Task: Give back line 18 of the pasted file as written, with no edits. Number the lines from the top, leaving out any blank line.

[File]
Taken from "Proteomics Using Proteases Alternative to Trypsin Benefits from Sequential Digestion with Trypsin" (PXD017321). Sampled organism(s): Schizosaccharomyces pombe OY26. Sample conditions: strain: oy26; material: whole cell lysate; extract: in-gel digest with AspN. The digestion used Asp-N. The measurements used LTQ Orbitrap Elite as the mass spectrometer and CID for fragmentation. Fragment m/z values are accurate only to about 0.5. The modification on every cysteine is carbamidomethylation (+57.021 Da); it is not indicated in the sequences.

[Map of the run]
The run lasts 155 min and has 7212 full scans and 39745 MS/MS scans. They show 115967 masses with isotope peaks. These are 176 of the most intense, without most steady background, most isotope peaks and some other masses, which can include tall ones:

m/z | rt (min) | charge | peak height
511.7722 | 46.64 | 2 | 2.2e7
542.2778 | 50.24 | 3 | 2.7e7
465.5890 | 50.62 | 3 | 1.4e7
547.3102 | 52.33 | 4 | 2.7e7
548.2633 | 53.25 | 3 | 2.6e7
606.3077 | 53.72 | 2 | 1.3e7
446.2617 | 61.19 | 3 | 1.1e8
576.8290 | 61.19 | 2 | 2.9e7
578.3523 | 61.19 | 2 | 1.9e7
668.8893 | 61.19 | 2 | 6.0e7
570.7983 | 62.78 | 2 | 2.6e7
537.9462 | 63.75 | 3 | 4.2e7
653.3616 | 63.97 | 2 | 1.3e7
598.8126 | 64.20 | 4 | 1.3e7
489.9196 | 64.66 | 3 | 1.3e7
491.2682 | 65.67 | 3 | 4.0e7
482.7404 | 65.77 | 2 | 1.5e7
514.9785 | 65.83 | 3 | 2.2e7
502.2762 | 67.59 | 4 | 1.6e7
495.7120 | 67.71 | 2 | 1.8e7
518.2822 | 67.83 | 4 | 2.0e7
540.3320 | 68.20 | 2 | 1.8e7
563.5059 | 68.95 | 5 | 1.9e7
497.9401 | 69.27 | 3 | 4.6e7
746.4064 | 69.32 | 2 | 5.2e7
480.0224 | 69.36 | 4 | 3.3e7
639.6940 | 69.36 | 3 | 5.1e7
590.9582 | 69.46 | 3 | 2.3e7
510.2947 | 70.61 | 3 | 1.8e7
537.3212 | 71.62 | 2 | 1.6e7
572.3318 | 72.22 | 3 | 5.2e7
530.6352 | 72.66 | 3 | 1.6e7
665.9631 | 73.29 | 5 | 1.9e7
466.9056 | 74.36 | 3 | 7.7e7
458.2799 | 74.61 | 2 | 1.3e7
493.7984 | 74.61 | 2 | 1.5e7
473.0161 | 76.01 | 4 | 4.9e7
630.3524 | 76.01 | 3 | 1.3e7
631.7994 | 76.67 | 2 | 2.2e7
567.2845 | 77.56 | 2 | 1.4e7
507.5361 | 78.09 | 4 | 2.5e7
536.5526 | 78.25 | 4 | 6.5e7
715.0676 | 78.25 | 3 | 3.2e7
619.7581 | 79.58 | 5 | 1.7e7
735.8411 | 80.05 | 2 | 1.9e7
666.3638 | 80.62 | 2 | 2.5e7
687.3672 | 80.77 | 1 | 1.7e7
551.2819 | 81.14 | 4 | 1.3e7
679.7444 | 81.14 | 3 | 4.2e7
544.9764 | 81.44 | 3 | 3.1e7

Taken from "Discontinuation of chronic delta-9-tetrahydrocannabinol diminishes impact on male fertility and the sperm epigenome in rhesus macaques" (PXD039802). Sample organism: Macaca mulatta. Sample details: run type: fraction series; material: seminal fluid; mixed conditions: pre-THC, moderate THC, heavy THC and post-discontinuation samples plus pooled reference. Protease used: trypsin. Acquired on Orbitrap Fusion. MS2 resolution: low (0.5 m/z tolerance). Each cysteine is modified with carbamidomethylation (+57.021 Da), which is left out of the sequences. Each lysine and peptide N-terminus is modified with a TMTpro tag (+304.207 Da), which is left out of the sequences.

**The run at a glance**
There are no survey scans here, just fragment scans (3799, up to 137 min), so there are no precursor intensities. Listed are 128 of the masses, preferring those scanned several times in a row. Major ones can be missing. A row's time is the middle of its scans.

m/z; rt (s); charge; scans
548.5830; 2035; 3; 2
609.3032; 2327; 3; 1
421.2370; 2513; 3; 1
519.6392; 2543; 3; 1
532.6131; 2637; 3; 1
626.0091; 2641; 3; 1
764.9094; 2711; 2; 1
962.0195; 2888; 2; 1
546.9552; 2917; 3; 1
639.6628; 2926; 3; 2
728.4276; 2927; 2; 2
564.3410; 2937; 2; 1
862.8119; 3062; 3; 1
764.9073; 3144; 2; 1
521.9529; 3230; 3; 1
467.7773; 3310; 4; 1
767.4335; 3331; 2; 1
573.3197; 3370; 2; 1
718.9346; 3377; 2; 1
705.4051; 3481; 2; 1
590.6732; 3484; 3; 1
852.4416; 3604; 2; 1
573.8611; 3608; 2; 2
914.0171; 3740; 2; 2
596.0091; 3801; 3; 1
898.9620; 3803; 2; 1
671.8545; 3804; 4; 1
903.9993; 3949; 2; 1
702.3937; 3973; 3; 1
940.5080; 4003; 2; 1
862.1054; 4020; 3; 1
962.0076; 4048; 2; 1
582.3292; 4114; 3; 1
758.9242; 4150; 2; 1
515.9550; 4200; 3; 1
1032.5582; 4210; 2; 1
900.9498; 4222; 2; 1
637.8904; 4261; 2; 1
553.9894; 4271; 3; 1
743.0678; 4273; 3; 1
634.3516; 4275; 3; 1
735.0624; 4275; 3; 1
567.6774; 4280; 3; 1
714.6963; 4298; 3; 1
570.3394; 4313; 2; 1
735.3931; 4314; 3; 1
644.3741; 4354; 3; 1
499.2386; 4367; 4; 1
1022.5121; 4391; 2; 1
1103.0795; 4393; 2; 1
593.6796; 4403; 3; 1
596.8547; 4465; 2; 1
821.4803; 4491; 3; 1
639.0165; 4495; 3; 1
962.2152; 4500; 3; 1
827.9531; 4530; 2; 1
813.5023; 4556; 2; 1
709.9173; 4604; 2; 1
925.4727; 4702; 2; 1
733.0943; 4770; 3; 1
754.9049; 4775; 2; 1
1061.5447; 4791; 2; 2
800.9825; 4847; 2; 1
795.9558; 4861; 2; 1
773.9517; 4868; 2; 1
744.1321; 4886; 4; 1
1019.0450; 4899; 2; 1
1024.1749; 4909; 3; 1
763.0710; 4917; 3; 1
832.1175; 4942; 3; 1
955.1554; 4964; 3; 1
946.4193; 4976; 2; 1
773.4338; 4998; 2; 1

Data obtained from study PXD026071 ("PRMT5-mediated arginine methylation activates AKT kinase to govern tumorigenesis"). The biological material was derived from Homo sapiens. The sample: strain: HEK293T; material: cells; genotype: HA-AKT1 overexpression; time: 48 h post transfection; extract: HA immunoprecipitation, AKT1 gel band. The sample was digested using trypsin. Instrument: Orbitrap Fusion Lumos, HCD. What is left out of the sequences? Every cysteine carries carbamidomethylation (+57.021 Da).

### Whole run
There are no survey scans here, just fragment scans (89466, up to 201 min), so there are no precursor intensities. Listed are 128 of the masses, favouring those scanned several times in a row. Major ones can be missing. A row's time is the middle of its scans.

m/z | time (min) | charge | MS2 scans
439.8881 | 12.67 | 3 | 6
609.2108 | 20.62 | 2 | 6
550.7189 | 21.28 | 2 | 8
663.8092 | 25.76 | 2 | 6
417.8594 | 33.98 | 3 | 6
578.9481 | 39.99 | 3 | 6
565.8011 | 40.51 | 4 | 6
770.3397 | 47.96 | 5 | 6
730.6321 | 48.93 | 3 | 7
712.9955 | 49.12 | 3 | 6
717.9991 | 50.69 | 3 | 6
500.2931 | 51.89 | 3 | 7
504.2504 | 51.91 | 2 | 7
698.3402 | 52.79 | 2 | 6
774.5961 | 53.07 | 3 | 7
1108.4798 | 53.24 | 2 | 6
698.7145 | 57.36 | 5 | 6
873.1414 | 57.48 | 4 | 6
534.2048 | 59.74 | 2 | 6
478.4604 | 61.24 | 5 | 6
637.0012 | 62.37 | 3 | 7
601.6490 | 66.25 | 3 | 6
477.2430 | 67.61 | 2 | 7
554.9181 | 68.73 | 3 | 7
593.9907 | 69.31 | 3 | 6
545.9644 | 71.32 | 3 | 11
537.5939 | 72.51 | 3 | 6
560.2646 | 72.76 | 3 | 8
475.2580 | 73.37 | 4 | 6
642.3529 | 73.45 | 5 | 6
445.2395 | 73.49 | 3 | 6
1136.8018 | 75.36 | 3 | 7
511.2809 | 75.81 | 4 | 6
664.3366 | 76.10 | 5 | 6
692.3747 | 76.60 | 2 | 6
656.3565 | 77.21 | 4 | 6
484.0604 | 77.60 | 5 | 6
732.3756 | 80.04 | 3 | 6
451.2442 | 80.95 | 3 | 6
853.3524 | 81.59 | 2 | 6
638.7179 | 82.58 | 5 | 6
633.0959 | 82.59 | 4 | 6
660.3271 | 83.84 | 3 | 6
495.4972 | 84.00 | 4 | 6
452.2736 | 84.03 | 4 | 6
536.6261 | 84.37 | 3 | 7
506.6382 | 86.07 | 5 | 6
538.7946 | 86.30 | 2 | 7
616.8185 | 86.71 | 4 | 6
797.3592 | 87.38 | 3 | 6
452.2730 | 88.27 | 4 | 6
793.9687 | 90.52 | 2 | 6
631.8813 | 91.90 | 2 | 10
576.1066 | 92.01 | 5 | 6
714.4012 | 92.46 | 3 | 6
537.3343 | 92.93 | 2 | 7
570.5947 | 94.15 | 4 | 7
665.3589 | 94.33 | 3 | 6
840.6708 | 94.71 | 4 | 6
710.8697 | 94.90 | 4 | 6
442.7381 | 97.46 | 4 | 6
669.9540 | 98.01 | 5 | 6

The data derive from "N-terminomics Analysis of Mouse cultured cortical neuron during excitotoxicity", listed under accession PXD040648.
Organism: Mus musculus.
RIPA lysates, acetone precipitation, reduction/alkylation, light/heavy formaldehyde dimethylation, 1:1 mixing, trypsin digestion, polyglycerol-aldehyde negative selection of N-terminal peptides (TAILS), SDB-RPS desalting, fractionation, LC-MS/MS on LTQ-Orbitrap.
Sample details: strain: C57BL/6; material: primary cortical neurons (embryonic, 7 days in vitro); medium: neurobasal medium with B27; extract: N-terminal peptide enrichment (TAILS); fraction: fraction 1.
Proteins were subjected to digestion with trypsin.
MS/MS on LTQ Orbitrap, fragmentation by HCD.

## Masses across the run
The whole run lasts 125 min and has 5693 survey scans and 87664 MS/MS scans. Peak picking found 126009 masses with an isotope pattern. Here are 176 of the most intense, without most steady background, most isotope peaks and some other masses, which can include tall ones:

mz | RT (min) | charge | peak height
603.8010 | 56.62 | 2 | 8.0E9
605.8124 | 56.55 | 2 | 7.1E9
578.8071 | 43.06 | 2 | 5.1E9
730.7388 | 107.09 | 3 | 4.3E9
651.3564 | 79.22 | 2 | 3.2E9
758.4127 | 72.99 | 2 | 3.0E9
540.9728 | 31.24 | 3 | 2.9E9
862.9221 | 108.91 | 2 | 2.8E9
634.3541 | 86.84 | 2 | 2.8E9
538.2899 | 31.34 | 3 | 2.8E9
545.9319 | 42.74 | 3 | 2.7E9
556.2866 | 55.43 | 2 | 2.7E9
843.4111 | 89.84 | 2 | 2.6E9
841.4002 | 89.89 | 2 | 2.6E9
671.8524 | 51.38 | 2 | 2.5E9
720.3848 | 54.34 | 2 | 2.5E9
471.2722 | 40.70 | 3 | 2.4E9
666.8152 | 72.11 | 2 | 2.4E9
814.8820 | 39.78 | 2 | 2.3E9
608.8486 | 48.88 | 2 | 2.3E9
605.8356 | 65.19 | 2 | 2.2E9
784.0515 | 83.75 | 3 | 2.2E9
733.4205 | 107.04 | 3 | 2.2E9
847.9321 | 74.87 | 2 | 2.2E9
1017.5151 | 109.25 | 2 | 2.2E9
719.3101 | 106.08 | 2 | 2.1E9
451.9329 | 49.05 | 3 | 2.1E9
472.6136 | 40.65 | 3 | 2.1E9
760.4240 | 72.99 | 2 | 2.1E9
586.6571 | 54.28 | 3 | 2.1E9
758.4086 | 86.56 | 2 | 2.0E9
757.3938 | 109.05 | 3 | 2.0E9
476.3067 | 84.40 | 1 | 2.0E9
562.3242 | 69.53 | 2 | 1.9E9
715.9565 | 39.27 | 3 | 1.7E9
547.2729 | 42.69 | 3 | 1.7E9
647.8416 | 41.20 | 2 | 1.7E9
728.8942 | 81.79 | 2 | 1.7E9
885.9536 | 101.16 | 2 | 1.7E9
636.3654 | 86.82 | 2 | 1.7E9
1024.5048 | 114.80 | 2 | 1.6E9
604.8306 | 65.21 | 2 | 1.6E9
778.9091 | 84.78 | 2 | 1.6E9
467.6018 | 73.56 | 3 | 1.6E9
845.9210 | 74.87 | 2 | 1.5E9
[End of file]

598.8126 | 64.20 | 4 | 1.3e7